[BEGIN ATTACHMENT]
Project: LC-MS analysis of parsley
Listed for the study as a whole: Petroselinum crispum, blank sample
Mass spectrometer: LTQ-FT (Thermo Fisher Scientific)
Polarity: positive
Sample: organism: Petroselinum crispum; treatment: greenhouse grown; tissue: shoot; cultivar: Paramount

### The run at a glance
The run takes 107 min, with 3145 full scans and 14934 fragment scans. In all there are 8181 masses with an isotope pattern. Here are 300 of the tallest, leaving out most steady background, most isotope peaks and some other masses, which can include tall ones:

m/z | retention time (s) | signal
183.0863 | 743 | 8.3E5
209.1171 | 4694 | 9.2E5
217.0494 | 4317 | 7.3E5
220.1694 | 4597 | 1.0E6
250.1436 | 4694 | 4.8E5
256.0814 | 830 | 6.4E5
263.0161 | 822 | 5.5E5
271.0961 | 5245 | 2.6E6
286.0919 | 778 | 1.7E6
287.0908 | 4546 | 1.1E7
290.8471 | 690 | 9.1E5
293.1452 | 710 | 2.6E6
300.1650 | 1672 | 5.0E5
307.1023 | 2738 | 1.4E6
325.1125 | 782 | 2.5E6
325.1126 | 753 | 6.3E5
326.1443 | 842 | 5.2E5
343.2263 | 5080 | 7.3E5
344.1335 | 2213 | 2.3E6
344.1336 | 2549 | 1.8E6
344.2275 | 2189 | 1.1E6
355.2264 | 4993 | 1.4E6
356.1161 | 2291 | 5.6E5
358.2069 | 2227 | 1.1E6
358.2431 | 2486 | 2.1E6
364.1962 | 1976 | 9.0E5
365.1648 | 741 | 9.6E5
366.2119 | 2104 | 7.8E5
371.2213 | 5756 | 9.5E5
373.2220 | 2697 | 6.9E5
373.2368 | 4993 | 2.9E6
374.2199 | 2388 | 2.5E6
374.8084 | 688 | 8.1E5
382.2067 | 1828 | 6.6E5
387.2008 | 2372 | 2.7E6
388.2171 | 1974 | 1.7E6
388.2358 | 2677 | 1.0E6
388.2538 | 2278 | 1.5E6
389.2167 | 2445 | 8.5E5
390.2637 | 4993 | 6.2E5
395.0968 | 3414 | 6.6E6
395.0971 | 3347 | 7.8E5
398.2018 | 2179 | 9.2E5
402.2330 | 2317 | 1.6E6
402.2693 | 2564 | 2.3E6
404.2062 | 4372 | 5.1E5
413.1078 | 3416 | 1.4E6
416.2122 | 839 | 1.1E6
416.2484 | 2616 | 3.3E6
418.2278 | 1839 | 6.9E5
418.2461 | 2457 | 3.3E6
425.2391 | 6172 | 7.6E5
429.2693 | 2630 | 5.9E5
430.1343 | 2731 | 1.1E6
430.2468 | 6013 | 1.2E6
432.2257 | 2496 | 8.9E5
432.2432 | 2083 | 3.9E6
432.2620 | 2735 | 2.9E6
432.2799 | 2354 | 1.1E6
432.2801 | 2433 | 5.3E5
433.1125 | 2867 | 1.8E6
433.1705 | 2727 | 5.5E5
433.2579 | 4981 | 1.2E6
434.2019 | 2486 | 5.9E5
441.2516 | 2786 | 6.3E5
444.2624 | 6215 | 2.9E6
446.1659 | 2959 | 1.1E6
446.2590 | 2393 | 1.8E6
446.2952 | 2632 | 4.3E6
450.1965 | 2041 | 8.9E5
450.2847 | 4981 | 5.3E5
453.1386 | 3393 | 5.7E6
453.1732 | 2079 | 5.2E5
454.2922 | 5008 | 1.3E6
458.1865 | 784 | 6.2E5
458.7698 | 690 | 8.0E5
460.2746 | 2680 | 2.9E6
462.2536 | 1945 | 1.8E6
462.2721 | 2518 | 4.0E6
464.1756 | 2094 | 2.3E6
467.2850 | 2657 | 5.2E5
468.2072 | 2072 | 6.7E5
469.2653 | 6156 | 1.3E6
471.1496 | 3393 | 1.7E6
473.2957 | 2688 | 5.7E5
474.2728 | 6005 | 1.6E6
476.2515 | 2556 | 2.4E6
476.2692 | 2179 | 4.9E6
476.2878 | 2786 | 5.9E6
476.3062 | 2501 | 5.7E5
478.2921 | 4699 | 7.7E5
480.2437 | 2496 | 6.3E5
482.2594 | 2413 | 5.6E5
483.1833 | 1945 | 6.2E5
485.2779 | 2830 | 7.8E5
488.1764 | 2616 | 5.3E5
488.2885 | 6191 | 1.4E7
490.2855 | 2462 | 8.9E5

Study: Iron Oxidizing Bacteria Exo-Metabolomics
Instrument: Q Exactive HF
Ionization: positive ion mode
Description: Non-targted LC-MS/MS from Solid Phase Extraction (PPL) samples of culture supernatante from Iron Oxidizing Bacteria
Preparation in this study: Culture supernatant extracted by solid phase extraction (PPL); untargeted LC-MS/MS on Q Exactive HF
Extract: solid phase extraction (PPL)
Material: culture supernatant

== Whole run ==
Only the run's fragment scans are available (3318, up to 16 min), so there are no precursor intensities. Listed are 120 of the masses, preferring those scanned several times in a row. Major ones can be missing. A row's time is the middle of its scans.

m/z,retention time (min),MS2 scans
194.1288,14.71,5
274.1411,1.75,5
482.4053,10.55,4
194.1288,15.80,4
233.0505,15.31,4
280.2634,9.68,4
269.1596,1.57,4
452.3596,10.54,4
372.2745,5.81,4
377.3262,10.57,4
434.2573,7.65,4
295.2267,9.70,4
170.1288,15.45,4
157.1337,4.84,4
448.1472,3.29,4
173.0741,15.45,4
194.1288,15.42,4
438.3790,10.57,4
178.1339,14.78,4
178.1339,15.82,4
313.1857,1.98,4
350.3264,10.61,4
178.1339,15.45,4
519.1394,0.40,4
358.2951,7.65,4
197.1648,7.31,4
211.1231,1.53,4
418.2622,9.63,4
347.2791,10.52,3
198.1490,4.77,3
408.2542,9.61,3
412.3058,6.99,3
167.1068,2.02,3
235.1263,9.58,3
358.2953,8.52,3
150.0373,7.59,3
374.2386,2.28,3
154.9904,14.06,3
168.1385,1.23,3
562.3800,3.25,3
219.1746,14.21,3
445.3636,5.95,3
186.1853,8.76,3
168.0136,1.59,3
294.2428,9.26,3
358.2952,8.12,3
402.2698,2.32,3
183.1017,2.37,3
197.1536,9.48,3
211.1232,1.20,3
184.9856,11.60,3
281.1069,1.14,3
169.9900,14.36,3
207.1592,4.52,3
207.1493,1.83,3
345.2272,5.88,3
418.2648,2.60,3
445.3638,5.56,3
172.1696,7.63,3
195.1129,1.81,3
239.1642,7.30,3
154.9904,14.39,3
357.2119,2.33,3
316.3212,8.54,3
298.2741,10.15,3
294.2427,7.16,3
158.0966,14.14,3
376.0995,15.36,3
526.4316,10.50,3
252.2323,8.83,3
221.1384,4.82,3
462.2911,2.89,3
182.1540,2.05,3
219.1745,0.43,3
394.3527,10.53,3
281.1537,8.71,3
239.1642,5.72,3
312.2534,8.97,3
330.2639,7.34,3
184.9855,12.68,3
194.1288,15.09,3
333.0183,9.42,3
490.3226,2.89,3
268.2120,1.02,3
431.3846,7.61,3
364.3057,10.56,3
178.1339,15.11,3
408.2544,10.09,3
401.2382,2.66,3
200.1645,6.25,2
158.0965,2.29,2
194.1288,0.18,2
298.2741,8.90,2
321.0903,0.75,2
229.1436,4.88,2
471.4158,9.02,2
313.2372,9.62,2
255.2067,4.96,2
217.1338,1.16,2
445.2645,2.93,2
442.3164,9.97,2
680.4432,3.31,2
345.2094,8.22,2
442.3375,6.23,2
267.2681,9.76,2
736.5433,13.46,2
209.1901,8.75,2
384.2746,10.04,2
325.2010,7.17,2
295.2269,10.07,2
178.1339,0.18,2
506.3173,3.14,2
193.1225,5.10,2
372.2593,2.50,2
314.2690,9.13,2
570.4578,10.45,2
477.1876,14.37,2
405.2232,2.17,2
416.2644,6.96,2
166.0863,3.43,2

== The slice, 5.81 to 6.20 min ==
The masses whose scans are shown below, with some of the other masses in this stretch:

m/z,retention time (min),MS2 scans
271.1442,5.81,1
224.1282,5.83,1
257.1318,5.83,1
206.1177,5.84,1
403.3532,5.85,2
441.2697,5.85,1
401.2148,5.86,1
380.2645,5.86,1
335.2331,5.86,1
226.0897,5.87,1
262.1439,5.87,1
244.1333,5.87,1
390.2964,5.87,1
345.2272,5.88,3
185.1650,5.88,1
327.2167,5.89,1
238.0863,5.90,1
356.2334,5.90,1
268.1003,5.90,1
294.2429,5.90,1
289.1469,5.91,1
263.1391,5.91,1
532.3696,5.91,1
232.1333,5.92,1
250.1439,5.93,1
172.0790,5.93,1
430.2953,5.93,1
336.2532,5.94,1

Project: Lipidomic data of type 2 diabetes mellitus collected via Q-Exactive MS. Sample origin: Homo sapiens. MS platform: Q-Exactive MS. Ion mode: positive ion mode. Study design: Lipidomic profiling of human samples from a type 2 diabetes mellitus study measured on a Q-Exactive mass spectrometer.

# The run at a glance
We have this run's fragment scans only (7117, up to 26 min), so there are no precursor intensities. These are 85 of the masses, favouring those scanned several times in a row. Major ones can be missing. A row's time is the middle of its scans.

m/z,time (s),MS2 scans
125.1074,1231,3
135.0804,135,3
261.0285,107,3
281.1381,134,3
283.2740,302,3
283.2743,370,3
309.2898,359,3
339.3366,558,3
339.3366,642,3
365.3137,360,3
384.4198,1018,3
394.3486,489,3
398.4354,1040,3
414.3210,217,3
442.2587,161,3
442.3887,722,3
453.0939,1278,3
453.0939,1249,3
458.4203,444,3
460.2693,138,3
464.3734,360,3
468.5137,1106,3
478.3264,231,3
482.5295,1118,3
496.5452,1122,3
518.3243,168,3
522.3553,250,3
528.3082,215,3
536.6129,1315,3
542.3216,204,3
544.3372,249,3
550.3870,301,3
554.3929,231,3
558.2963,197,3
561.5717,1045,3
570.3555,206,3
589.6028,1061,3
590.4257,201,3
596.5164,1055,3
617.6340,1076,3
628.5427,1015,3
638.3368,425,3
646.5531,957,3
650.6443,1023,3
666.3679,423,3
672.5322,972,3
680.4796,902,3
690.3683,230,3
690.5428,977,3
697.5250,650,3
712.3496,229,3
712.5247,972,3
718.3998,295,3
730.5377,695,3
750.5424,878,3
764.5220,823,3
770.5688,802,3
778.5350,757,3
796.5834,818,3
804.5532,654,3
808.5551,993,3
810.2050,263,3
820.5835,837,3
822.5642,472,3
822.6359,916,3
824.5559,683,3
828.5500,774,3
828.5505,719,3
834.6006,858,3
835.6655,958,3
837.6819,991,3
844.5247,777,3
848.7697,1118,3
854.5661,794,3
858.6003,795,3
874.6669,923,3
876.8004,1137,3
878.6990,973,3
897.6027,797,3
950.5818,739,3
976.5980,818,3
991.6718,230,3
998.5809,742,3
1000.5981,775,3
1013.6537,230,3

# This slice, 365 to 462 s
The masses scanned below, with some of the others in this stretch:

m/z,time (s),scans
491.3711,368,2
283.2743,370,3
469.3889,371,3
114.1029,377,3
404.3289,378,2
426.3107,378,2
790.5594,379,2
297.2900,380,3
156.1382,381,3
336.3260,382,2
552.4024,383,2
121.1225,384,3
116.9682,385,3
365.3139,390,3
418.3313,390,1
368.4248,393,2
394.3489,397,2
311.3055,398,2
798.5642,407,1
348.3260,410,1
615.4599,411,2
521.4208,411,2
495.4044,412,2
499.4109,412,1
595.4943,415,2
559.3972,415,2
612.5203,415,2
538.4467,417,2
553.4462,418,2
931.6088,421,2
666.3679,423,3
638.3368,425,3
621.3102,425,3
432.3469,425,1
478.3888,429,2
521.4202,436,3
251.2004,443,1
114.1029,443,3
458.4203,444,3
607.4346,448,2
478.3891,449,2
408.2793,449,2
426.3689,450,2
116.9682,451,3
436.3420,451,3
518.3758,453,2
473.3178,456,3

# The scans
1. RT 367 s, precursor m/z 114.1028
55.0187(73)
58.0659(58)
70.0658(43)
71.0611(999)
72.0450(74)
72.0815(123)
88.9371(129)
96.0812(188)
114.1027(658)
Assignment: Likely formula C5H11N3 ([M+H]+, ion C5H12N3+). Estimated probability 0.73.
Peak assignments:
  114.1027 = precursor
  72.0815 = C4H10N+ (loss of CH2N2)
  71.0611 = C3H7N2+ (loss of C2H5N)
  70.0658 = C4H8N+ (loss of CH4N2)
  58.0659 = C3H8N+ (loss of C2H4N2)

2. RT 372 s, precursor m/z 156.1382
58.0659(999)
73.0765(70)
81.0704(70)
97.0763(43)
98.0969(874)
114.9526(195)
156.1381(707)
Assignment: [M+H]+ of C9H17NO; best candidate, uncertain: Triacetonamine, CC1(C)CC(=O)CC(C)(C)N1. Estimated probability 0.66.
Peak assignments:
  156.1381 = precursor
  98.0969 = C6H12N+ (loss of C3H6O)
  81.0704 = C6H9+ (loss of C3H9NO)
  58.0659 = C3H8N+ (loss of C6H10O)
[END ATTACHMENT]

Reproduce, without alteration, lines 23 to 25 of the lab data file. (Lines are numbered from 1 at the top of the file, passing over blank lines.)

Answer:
325.1125 | 782 | 2.5E6
325.1126 | 753 | 6.3E5
326.1443 | 842 | 5.2E5